The trick is to listen to everything and listen to nothing. (Easier said than done?) I kept as much of an open heart as possible to hear what people had to say because ultimately I believe that the collective minds and experiences all contribute to the right answer. There is wisdom in the collective mind. BUT, I rejected advice that did not sit well in even the slightest way. I paid close attention to and heeded the delicate physical and emotional sensors that we have in our body that tells us to accept or reject information. The sensors that make your stomach flip, or your heart skip, or your palms sweat. It’s called gut. It was given to us for a reason.

I marveled at and treasured my relationships.

One of the things that fascinates me the most about this last year, is the way in which people were there for me. Physically, mentally, emotionally…just there. They showed up. There are things people did for me during this time that I will never forget. Things people said that pulled me through. Having friendships with people that care deeply about you that go beyond them getting anything out of the relationship is one of the most priceless things that we can have in this life. People who allow you to be you…in good, in bad, in total hot mess situations. But having people that call you to be an even better version of yourself? That is just a blessing.

I allowed people to love me. I made the intentional decision to start actively loving them back. It takes shedding a layer of pride…shedding a layer of distrust to do so. In hard times, sometimes it’s nature to pull away from people and to resent them for not experiencing what you are experiencing, or resenting them for just not saying the right thing at the right time. Extending grace and showing gratitude to people when YOU are the one suffering is deeply therapeutic.

I stuck to my workout routine

It just so happened that I was one-third of the way through training for my first marathon. The structure and accountability that the training provided was critical to me staying engaged and focused and healthy. I also think that training for a marathon is profound in and of itself as it mentally pushes you through discomfort and negative thinking. You simply can’t carry negativity with you when you are pushing your mind and body to the brink in 16, 18, and 20 mile runs. The run itself brought a number of my training partners to tears. It was not uncommon to witness someone crying because they simply wanted to give up, or felt like a failure because they were exhausted. So to run these hard miles with the heavy weight of loss, failure, rejection…it’s profound. It changes the way you sort through things in your mind. It encourages push-through. It disciplines away the negativity.

Ultimately, above ALL else…I decided to trust God with the outcome of my life.

I think this is the real key to WHY I did not shatter completely: HOPE.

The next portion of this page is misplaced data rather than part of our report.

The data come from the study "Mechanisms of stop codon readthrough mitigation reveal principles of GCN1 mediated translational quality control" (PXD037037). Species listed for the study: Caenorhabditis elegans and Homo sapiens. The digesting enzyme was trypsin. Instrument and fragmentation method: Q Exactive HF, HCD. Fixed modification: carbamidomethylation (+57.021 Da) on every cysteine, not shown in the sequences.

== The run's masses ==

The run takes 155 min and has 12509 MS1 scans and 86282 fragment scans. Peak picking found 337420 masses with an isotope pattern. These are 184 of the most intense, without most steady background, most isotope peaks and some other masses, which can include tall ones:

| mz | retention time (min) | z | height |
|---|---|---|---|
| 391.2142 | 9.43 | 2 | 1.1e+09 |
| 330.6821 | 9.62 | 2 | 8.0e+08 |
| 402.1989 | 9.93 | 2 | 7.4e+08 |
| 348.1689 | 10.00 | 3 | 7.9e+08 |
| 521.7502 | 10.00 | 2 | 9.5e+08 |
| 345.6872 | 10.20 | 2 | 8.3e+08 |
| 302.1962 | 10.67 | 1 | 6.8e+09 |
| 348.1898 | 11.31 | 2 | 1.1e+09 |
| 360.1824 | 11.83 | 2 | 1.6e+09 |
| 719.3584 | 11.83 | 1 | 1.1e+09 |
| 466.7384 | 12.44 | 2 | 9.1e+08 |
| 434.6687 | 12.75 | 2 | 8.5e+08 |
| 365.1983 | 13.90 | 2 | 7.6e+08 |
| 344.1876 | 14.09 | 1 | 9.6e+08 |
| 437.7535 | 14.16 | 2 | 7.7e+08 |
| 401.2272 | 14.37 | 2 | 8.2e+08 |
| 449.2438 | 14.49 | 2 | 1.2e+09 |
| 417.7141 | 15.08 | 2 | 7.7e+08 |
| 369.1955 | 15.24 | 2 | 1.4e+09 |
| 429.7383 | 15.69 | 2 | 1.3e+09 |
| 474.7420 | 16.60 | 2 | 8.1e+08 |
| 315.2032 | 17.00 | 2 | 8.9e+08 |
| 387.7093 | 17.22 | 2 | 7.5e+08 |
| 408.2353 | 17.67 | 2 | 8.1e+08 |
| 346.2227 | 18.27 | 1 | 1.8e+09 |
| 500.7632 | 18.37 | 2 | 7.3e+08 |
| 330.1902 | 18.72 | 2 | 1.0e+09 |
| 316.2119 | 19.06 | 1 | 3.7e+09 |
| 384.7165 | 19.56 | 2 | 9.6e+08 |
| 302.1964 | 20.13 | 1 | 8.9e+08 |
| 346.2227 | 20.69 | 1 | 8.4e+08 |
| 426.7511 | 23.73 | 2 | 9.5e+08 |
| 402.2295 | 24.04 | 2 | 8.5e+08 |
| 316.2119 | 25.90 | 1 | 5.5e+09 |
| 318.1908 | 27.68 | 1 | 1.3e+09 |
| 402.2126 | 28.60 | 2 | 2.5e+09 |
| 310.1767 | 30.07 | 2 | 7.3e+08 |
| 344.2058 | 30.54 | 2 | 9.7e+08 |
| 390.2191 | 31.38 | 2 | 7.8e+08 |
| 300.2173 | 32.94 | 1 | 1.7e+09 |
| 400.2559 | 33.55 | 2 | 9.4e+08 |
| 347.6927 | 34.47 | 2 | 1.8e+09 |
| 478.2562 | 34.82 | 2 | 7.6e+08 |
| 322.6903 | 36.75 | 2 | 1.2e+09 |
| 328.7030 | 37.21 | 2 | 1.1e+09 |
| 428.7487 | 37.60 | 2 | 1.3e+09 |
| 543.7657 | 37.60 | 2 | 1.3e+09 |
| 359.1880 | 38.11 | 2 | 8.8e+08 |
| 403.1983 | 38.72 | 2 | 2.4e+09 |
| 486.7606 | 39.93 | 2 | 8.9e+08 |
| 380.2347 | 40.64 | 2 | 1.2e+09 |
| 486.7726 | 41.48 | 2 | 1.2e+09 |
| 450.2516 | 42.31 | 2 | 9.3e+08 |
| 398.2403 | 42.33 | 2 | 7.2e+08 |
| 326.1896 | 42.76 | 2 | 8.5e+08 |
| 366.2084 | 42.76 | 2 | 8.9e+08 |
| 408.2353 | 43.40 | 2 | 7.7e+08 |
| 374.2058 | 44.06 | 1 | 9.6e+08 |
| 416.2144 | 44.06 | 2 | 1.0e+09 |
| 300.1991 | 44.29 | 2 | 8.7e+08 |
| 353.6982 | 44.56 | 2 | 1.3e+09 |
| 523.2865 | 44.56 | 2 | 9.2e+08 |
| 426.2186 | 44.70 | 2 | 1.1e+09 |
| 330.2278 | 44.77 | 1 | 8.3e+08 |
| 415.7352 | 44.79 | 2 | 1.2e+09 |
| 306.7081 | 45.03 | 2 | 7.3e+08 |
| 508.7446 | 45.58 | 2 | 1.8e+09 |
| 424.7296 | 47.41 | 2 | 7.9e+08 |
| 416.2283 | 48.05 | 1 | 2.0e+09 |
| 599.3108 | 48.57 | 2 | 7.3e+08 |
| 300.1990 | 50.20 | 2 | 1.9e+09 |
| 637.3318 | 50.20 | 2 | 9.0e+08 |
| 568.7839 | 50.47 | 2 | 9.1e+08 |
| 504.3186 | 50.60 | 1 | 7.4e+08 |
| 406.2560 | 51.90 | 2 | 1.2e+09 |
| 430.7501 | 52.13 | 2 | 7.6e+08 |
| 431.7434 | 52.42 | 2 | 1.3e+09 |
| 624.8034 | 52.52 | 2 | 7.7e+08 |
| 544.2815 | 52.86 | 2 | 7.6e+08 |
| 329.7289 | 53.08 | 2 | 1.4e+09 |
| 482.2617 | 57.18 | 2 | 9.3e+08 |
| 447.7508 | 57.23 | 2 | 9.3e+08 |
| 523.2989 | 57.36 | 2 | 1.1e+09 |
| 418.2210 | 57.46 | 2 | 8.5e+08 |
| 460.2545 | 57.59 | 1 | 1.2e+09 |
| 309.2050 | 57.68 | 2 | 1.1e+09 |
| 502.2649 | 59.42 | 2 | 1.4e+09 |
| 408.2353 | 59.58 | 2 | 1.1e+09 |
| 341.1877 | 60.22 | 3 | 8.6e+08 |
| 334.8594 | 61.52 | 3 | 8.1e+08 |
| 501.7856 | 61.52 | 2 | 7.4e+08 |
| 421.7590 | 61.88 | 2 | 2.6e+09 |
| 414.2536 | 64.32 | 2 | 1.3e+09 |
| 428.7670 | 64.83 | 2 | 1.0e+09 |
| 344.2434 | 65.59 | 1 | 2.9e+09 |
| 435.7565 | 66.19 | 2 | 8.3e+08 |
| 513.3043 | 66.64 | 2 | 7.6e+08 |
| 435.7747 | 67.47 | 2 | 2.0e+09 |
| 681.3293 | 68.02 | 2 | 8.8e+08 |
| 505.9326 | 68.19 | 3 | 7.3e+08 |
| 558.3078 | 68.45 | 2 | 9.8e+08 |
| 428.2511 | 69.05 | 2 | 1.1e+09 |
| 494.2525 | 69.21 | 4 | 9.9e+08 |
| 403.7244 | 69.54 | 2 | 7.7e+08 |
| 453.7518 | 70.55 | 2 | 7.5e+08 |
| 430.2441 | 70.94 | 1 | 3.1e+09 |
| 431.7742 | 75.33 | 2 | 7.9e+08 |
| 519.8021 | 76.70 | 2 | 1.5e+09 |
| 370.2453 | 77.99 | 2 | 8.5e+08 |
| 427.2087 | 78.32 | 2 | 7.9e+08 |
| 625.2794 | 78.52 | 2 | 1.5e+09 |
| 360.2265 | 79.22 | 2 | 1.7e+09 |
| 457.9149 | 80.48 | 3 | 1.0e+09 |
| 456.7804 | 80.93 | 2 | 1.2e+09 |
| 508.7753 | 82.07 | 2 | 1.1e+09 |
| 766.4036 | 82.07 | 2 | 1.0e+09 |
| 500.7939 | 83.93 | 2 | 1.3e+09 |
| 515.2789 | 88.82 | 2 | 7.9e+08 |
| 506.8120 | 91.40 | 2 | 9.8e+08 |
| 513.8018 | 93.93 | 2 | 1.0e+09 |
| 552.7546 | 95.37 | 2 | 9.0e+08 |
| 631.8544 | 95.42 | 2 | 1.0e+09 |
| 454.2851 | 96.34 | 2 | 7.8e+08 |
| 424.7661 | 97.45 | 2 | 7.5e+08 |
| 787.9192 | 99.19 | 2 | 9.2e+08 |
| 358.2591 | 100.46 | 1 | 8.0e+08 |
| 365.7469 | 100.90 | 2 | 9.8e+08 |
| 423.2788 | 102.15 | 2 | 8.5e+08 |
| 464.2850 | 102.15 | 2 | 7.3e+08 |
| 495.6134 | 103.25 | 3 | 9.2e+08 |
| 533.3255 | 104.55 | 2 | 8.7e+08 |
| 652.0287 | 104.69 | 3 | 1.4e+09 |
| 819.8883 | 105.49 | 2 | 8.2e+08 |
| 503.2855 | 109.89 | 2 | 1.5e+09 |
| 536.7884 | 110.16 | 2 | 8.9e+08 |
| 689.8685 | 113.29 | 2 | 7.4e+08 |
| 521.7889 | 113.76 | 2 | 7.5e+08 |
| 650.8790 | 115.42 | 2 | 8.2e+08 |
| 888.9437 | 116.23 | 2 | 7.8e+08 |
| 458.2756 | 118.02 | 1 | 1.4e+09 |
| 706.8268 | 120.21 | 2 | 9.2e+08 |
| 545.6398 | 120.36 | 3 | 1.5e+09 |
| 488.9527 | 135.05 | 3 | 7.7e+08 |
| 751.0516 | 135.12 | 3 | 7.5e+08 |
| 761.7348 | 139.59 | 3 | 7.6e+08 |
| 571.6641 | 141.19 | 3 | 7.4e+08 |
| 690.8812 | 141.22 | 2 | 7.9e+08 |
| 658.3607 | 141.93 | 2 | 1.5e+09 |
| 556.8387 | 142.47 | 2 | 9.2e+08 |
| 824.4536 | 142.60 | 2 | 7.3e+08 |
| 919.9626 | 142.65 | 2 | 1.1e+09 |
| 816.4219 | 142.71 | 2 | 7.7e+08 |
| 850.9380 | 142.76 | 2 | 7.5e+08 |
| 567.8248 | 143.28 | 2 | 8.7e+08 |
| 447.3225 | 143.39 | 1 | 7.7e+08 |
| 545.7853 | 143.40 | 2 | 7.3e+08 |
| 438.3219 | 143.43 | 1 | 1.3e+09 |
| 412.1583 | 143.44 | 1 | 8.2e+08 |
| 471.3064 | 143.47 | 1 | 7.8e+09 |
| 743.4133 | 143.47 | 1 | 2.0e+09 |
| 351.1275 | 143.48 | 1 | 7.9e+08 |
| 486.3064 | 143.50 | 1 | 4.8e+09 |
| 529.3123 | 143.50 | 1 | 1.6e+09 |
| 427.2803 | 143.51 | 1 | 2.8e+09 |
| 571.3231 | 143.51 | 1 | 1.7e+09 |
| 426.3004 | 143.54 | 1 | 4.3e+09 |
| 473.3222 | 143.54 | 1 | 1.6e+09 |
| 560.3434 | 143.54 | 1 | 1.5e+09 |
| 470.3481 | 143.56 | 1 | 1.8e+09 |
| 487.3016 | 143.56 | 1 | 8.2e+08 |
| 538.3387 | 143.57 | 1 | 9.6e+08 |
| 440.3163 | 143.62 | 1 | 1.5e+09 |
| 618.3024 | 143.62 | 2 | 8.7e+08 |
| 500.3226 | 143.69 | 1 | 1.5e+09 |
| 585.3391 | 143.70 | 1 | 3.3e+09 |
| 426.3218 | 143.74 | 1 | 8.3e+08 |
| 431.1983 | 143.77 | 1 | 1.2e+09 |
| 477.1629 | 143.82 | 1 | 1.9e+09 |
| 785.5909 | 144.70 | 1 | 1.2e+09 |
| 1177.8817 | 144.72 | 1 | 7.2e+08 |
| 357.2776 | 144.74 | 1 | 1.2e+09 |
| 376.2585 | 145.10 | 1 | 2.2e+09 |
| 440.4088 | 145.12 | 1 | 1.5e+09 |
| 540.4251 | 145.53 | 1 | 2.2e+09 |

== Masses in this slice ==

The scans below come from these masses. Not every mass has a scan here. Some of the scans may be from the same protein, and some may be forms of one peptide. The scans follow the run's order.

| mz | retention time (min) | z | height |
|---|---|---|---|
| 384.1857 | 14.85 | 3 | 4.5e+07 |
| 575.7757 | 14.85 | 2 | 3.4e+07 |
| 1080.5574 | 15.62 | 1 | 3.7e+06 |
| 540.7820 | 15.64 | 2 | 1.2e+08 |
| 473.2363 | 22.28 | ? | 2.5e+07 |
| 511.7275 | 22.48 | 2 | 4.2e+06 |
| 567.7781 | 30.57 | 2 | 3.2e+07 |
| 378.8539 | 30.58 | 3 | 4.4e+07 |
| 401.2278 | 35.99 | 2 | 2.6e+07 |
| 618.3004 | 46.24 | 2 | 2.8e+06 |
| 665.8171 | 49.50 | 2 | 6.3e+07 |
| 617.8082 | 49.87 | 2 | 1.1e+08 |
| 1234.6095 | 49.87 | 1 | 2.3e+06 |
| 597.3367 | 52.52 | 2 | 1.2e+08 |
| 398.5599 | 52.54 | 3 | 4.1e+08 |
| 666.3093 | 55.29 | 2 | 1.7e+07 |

My life, as I knew it…as I thought I had designed it…fell apart. Getting to the point where I could acknowledge that maybe God had completely different plans for me was the first step.

Some days it looked more like “I don’t trust you, but I really want to” …but regardless of how WELL I was doing at the actual trusting part…I made the intentional decision to trust that He is active in my life, and that all things good and bad pass through His hands before they come to pass in my life.

I know that He is there, active in my life. His plan may not look anything like the plan I had for my life. And it is not easy to trust that He is going to take care of you when nothing is really working out that well for you. But there is nothing that promises that everything is going to go the way I imagined it. There isn’t a golden book somewhere that says that my life will play out like X,Y,Z and that I will have a husband and kids.

It is interesting to me how people blame God when things go terribly. In doing so, we are saying that we would be better gods of our own lives. That we had a plan for our life and since it is not playing out how we imagined it, that God is screwing it up. But our first problem is in the assumption of what our lives should look like.

I heard a song at church the other night that sums it up nicely:

We pray for wisdom, Your voice to hear

We cry in anger when we cannot feel You near

We doubt your goodness, we doubt your love

As if every promise from Your word is not enough

And all the while, You hear each desperate plea

And long that we’d have faith to believe

 

‘Cause what if your blessings come through rain drops

What if Your healing comes through tears

What if a thousand sleepless nights are what it takes to know You’re near

What if trials of this life are Your mercies in disguise

 

When friends betray us

When darkness seems to win

We know that pain reminds this heart

That this is not,

This is not our home

 

What if my greatest disappointments or the aching of this life

Is the revealing of a greater thirst this world can’t satisfy

What if trials of this life

The rain, the storms, the hardest nights

Are your mercies in disguise”

-“Blessings” by Laura Story

Ultimately, I know that I am just where I am supposed to be. I don’t regret this past year or the heartache that has come with it. I wouldn’t be exactly who I am if it weren’t for the experiences that I have had to go through…and I would argue that the more difficult experiences are the ones that have really built me.

And these experiences have shown me what I am capable of…in terms of forgiving other people and being gracious. I have learned that I can surprise myself… that I am not who I thought I was. I have learned that the type of person I am is dictated entirely by my own perspective and how I allow that to inform my decisions and actions.